How many lives are at stake? Assessing 2030 sustainable development goal trajectories for maternal and child healthBMJ 2018; 360 doi: https://doi.org/10.1136/bmj.k373 (Published 15 February 2018) Cite this as: BMJ 2018;360:k373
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2030 sustainable development goal No. 3 assesses trajectories for maternal and child health, but what is the reason for missing out stillbirths?
Tthe article is nicely written but one thing that would have been worth mentioning or should have been discussed is that Still births, a massive segment of mortality, should have been included in sustainable developmental goals.
We point out certain facts about stillbirths as follows:
- According to WHO, any foetal deaths with >= 1000 g birthweight or >= 28 weeks of gestation or crown heel length of >35 cms, is still birth though different countries have different cut-offs. To put it simply, the definition recommended by WHO for international comparisons is a baby born with no signs of life at or after 28 weeks' gestation.1
- However, stillbirths are not included in the international measurements of mortality and morbidity.2 Zeshan Qureshi and colleagues emphasize that stillbirth should be given more importance and placed higher on the global health agenda.2
The global rate of stillbirths was estimated to be 18.9 per 1000 births in 2009, coming to a total of 2.64 million stillbirths (with an uncertainty range of 2.08 million to 3.79 million), 1.2 million of which were during labour (intrapartum). 3,4,5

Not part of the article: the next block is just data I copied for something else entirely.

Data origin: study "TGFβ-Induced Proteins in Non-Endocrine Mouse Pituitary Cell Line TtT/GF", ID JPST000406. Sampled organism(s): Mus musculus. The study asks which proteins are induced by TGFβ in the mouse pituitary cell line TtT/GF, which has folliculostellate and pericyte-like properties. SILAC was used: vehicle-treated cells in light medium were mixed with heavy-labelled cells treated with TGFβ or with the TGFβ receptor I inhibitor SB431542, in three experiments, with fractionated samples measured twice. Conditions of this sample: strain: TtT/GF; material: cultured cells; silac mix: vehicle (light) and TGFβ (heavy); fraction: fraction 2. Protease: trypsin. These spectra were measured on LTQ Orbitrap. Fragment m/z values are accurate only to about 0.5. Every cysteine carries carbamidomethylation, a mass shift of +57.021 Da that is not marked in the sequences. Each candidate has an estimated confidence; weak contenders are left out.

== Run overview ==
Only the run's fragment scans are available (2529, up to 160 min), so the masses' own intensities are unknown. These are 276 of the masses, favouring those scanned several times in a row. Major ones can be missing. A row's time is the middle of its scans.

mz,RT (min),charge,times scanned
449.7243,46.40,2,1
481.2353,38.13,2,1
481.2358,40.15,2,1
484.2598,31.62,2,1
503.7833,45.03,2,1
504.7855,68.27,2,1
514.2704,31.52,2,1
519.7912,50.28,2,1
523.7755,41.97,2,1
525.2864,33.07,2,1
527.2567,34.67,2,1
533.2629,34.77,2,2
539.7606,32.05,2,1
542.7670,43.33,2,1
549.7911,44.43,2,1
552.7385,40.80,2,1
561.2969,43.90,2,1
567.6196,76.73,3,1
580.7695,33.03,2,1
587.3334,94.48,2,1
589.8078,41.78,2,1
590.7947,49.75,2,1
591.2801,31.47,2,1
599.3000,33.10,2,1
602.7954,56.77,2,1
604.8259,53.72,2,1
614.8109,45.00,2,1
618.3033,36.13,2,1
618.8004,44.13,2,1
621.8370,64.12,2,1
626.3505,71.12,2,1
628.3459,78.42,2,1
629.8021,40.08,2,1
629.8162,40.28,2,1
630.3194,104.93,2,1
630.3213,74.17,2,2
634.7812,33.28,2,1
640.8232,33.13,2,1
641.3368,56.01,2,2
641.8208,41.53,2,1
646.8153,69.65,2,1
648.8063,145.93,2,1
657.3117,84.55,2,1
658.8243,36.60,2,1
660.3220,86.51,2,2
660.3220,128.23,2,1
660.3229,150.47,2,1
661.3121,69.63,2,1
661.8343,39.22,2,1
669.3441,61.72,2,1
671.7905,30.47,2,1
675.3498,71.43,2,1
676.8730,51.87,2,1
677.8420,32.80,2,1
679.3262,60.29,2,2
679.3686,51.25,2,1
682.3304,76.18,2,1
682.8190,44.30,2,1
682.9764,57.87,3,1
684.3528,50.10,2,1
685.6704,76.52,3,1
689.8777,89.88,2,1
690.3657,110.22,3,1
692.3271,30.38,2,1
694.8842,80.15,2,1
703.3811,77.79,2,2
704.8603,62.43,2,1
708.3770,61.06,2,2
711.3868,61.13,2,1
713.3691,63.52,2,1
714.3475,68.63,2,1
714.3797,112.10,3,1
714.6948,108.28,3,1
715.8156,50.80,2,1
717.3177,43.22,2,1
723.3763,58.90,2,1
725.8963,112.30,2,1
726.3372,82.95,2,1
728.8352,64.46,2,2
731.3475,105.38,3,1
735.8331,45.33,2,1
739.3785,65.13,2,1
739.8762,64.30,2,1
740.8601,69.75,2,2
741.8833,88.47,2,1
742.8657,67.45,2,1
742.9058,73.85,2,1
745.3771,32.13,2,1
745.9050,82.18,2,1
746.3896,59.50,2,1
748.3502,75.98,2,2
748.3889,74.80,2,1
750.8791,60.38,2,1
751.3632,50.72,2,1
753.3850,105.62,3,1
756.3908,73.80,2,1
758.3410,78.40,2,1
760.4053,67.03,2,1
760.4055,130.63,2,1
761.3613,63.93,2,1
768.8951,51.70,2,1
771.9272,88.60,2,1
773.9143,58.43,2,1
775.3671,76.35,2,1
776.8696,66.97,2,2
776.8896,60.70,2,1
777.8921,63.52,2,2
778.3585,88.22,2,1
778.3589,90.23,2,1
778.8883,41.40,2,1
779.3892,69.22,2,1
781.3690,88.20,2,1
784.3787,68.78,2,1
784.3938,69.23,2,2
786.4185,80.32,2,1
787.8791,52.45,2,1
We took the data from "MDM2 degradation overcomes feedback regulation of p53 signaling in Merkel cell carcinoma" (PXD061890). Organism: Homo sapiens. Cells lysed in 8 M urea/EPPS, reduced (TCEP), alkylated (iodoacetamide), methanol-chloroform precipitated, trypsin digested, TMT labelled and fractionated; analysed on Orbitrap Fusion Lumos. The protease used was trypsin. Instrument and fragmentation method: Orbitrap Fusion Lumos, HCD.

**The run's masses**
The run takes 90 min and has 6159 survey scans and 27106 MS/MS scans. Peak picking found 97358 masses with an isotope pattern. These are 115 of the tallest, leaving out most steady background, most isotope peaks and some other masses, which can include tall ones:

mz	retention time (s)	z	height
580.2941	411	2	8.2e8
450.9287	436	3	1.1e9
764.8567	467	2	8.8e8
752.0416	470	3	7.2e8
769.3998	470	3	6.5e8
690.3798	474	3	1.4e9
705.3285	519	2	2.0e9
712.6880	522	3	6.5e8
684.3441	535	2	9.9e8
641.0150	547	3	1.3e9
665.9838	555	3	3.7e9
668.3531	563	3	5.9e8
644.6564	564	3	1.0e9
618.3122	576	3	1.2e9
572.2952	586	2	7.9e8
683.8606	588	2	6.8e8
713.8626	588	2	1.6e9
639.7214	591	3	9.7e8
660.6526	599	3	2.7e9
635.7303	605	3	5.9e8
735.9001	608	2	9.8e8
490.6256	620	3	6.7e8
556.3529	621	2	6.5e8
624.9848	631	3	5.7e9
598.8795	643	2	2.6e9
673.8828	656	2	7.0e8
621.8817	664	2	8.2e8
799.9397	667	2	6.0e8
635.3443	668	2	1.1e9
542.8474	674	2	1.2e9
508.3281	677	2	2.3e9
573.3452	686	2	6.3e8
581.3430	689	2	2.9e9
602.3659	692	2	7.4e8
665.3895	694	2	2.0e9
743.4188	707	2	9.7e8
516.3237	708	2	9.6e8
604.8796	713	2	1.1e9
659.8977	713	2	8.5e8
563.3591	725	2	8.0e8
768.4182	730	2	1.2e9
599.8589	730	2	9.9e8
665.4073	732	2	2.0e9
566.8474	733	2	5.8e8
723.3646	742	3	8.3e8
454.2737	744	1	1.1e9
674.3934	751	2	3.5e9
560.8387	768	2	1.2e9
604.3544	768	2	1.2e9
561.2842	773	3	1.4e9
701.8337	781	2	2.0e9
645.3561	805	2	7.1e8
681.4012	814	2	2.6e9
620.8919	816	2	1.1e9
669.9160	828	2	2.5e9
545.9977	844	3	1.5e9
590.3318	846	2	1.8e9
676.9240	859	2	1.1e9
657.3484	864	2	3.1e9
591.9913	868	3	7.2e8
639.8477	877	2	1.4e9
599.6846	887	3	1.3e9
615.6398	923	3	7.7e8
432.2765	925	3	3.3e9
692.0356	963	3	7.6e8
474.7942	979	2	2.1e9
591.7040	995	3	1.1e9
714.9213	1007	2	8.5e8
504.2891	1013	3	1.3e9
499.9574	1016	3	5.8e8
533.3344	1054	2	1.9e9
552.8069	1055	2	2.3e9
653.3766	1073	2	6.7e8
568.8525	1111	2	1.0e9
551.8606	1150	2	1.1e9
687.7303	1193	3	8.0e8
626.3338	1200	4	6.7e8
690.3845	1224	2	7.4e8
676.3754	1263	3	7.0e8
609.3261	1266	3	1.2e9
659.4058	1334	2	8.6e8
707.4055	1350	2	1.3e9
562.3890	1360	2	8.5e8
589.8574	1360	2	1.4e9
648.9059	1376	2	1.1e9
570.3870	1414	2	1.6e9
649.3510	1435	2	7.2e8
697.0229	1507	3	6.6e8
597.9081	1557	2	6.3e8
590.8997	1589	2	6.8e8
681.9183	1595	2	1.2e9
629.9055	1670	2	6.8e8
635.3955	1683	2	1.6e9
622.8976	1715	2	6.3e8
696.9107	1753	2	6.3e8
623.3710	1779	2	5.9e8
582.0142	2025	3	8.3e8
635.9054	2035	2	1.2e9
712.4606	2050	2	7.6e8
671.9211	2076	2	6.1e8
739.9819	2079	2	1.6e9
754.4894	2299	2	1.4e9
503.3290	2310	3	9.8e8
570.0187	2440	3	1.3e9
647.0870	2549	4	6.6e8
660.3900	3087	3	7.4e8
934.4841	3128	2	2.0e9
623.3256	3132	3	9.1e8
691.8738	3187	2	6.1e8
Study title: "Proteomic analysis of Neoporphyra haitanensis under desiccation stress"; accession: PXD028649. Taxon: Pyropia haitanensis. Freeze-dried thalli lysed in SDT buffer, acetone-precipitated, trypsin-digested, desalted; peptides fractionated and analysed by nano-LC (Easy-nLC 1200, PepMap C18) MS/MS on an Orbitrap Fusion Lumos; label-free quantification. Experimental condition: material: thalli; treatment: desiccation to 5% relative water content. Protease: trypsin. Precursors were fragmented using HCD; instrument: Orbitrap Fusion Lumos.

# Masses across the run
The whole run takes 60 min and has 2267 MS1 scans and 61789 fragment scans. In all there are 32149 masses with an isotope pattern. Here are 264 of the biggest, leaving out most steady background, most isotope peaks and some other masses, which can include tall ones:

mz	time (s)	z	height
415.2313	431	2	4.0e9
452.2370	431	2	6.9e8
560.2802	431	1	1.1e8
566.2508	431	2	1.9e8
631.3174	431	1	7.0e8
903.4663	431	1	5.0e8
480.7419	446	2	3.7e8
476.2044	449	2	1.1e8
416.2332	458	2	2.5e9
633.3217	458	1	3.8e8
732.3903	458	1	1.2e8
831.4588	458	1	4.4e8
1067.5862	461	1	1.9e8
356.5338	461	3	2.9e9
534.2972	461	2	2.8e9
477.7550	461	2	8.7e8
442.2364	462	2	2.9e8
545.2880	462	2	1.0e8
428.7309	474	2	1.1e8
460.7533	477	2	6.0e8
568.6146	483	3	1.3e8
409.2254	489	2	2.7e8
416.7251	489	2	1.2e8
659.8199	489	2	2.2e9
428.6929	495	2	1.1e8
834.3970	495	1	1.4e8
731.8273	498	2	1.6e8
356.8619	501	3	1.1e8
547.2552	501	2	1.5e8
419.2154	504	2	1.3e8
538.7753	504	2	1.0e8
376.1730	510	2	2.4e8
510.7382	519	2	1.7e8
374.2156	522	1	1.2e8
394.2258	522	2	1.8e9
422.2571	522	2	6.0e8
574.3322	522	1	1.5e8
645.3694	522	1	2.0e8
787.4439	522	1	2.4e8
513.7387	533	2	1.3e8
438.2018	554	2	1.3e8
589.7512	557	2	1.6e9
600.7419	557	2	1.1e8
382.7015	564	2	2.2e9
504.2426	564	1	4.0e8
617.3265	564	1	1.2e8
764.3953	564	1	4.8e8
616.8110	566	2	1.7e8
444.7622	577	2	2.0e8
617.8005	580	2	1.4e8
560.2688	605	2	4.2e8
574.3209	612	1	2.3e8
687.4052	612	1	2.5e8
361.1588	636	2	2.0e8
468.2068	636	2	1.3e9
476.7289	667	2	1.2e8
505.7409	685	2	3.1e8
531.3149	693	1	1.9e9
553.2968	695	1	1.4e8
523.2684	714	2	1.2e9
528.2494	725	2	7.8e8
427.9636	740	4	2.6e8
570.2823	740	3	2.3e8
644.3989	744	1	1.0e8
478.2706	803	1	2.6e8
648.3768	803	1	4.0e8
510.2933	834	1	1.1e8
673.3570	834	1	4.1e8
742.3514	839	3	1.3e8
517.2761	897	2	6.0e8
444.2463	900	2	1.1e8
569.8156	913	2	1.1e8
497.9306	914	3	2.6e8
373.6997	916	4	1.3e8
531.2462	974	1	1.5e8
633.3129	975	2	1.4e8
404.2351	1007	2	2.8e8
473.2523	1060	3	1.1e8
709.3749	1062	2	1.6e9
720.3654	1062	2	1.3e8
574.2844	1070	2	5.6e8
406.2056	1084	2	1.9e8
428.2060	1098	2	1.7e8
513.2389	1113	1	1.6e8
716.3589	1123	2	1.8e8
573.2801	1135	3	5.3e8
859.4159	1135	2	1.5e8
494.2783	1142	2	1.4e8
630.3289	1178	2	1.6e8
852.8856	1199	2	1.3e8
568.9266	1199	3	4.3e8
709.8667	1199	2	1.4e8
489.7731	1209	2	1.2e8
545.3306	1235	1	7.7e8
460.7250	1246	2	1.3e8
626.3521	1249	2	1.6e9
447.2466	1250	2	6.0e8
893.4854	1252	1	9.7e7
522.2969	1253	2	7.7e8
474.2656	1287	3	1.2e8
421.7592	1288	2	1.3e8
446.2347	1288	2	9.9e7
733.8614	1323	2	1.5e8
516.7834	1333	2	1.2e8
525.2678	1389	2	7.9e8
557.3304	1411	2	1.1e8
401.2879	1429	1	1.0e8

The burden is highest for women in low and middle income countries (98% of stillbirths) and among the most poor women in high income countries.5
Thus, occurrence of still births is related to socio-economic status and development which means that stillbirths are largely preventable. In 2009, 76·2% (three-fourths of stillbirths occurred in south Asia and sub-Saharan Africa.4 This corresponds to a similar distribution of maternal deaths and coincides well with areas of low-skilled birth attendants. The stillbirth rate in sub-Saharan Africa is approximately 10 times that of developed countries (29 vs. 3 per 1000 births).1
Ten countries (India, Pakistan, Nigeria, China, Bangladesh, Democratic Republic of the Congo, Ethiopia, Indonesia, Tanzania, and Afghanistan), which account for 54% of total global births, contributed to 67% of all stillbirths (1·76 million).4
1. http://www.who.int/maternal_child_adolescent/epidemiology/stillbirth/en/ as accessed on 2/2/16
2. Qureshi ZU, Millum J, Blencowe H, Kelley M, Fottrell E, Lawn JE, Costello A,Colbourn T. Stillbirth should be given greater priority on the global health agenda. BMJ. 2015 Sep 23;351:h4620. doi: 10.1136/bmj.h4620.
3. Cousens S, Blencowe H, Stanton C, et al. National, regional, and worldwide estimates of stillbirth rates in 2009 with trends since 1995: a systematic analysis. Lancet 2011;377:1319-30.
4. Lawn JE, Blencowe H, Pattinson R, et al. Stillbirths: Where? When? Why? How to make the data count? Lancet2011;377:1448-63.
5. Lawn JE, Blencowe H, Oza S, et al. Every Newborn: progress, priorities, and potential beyond survival. Lancet2014;384:189-205.
Competing interests: No competing interests